Libby Purves is a novelist and broadcaster.
She presents 'The Learning Curve' on BBC Radio 4
The other night, I was lured to a dinner for one of the Sutton Trust summer schools at Robinson College, Cambridge. It was a blast. I met superbright young physicists from a Welsh comprehensive. There were musicians, several keen to become music teachers, and a group of aspiring law students fresh from a mock trial. They were high on it, thrilled to glimpse a new world and the freedom to think for themselves beyond the A-level jelly mould.
The deputy warden spoke and, while hoping some would go to Cambridge (right), told of his own multi-university background and spoke warmly of university in general.
Yet in the anecdotal experience of those who lead these courses, there are schools that actively discourage Oxbridge applications and sneer at "posh" universities. Several kids said they had to trawl their schools to find a teacher willing to sign the application for the summer school. Some are told: "You won't fit in, it's not your kind of place."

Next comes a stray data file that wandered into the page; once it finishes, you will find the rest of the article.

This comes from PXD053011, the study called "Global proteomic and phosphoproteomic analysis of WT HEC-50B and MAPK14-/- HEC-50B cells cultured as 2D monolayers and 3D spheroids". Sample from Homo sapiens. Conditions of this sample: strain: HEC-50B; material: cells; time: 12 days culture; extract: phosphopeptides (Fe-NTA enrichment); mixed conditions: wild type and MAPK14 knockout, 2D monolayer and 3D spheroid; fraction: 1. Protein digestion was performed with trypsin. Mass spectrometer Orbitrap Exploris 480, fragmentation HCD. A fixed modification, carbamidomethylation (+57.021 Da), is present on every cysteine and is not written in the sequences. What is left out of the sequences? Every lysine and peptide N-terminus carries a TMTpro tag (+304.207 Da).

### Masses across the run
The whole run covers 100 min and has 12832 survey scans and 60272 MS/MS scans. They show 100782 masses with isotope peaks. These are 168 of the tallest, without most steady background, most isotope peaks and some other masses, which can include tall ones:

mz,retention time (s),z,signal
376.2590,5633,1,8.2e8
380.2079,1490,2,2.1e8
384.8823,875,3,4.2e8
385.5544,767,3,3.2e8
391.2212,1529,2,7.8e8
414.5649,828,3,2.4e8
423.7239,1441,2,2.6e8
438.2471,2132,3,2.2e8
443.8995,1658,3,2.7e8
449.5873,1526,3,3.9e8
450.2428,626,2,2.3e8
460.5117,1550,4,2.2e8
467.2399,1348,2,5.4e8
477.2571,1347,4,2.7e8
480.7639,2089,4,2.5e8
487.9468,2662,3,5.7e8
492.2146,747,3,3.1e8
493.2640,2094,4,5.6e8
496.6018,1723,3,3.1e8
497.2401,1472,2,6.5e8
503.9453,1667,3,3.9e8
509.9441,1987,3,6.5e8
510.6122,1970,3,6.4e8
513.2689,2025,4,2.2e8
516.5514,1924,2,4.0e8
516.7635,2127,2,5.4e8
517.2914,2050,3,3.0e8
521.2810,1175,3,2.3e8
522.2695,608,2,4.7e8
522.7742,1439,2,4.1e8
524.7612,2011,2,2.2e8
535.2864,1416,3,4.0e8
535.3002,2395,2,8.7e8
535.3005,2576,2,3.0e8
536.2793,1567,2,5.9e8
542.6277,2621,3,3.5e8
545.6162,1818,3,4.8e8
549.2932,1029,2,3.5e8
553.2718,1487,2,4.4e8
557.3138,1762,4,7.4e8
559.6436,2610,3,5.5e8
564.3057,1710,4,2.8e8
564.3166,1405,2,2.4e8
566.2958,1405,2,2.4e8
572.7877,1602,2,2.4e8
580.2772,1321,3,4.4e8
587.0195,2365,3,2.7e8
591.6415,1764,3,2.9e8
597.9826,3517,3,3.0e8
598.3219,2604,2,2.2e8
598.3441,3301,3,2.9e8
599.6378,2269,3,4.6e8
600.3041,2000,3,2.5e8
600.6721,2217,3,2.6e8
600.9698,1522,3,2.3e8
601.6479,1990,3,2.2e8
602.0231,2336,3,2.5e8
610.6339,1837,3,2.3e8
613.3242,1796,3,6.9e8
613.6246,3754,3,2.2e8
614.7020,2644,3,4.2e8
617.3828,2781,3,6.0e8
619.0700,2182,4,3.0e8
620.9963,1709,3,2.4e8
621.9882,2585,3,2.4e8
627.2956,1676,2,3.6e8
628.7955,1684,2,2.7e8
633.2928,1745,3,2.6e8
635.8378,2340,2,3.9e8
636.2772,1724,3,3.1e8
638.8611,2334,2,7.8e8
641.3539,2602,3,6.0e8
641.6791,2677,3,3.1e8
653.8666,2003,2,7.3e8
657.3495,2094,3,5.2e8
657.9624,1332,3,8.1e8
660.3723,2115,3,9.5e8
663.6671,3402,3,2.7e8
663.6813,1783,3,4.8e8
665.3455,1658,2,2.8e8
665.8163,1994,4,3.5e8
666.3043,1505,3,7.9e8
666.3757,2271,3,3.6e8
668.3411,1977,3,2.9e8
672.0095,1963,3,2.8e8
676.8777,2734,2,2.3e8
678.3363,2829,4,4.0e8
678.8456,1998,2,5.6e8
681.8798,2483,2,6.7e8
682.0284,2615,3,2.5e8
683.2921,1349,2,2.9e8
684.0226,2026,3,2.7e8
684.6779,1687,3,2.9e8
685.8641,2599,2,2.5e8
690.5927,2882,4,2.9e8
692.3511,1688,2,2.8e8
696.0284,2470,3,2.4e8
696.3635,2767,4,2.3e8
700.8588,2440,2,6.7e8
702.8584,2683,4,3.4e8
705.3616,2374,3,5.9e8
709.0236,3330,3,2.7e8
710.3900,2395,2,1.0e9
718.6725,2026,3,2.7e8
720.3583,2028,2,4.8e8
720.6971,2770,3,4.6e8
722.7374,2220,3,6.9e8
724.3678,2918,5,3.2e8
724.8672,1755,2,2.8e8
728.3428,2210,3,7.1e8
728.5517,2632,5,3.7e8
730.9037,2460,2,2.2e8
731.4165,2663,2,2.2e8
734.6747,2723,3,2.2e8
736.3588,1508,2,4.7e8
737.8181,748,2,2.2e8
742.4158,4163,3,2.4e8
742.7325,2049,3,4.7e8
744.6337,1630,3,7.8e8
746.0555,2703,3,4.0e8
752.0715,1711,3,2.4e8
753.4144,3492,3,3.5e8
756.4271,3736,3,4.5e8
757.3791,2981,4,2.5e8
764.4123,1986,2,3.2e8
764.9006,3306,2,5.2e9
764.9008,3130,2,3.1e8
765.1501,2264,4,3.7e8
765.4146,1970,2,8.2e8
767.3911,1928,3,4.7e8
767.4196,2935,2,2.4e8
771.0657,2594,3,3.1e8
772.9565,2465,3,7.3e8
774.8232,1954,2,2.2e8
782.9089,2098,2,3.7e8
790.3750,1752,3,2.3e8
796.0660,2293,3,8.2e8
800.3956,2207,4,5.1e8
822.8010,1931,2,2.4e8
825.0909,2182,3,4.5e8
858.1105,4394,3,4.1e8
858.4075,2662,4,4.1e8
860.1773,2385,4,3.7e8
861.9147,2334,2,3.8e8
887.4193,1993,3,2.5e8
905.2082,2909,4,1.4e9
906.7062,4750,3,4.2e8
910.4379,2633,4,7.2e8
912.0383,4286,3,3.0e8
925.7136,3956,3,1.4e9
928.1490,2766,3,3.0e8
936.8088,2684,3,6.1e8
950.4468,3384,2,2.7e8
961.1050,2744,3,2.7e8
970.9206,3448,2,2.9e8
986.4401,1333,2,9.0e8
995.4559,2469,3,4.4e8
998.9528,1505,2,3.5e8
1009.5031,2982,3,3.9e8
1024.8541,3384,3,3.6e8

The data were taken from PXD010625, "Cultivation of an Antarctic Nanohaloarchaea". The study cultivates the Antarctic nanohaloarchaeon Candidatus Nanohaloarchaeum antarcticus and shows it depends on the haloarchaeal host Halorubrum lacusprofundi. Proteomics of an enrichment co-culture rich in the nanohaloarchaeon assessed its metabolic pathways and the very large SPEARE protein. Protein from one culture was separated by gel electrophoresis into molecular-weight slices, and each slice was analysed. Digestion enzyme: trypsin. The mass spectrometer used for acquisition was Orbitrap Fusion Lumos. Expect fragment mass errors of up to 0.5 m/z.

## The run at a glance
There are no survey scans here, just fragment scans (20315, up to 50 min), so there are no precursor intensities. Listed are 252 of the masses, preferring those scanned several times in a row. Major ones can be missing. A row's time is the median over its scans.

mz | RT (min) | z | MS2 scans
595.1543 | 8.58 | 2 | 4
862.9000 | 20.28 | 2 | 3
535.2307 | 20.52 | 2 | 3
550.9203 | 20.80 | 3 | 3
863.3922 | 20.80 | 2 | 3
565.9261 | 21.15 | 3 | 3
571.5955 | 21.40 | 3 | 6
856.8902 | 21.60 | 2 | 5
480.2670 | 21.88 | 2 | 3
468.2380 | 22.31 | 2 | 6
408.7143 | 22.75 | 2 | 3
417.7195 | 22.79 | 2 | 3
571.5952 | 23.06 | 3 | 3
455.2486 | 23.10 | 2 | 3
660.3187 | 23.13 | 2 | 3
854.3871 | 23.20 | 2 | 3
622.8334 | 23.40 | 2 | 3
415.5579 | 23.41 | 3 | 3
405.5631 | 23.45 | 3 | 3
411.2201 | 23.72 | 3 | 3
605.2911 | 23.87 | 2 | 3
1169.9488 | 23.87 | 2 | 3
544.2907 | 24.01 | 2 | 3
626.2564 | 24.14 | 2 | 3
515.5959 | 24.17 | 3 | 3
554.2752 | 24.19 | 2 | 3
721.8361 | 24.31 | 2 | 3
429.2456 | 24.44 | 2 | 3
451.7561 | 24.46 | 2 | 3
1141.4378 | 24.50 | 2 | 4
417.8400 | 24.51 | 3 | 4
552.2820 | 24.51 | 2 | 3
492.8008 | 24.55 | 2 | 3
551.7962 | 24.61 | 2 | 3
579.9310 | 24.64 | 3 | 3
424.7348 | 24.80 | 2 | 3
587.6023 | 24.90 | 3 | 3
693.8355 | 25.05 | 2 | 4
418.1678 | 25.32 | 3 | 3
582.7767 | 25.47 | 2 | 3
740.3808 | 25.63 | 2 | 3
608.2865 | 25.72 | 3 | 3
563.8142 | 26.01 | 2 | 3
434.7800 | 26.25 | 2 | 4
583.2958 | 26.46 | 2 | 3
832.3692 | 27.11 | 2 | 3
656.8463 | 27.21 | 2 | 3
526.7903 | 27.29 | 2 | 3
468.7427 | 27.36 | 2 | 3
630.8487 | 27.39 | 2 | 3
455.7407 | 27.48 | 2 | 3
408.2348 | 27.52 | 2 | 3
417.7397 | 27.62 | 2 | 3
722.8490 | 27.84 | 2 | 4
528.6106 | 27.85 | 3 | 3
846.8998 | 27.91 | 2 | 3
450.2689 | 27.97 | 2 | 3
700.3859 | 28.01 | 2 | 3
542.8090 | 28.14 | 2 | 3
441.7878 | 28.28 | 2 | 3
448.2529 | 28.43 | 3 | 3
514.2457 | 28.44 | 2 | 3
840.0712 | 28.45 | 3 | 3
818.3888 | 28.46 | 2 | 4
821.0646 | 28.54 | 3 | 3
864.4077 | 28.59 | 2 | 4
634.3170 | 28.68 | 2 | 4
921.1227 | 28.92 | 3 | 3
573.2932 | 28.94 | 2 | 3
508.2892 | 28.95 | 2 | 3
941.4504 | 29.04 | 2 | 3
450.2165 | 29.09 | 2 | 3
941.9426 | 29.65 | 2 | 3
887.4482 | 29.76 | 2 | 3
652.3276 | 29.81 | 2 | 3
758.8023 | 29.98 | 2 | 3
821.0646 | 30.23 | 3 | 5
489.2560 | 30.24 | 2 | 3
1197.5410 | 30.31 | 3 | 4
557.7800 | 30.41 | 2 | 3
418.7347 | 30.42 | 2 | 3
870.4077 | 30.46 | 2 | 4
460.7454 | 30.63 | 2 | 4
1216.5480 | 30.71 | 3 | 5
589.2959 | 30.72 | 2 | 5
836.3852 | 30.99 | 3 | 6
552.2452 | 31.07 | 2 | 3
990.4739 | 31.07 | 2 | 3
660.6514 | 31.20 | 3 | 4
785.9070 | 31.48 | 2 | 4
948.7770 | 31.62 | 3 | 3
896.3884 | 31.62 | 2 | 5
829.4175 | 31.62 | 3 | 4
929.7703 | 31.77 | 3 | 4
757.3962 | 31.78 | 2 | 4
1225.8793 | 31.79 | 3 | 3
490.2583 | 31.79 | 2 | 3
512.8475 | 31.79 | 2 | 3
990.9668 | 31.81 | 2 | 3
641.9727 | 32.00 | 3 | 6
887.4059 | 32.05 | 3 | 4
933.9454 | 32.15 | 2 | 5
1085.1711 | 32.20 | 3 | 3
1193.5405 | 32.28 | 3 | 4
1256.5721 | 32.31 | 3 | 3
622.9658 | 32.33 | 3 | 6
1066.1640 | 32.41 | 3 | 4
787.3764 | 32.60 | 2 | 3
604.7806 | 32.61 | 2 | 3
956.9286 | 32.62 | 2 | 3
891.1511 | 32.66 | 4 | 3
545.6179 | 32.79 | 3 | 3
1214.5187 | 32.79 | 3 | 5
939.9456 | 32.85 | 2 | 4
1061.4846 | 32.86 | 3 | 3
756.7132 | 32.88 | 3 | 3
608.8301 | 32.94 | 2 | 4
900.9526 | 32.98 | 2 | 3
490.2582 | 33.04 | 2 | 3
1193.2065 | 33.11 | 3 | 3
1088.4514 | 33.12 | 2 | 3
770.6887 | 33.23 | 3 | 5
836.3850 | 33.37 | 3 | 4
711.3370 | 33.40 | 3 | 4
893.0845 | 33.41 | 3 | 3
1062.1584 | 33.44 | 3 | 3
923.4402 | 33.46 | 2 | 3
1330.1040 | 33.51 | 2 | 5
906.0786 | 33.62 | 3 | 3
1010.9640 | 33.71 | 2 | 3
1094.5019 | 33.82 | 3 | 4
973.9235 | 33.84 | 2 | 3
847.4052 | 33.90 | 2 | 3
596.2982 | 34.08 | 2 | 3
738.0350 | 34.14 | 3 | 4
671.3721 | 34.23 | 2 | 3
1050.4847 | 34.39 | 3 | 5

I have met that attitude. I once talked to a clever, lairy sixth-form group about media jobs. In discussing degrees, I mentioned the difference between the English courses at Oxford and Cambridge as well as other universities. On the way out, the teacher hissed: "I wish you hadn't said that. We don't encourage Oxbridge applications here; it sets them up to fail."
This nonsense should be a disciplinary offence. Sure, you might fail. Anybody might. It is wicked for teachers to sneer at imaginary "poshness" and discourage pupils from having a punt and going to an interview merely because they might like the majority not get in. Even more wicked to say they would not fit in socially if they did.
Oxford, Cambridge and other high-fliers didn't ask for their largely imaginary social profile. They are working to erode it.
Teachers who bridle at the name Oxbridge on leftie social grounds are out of date. If you want posh kids whose parents buy them houses, look more widely. Bristol bristles with them; St Andrews and Edinburgh are not short of braying; Durham sees many a swirling ball dress; and Exeter is favoured by the surfing set who also love its social scene.
Before a posse of vice-chancellors comes to kneecap me, all of these excellent places have "ordinary" kids (and a few "deprived" ones too). So does Oxford and Cambridge. There is no reason to be snippy.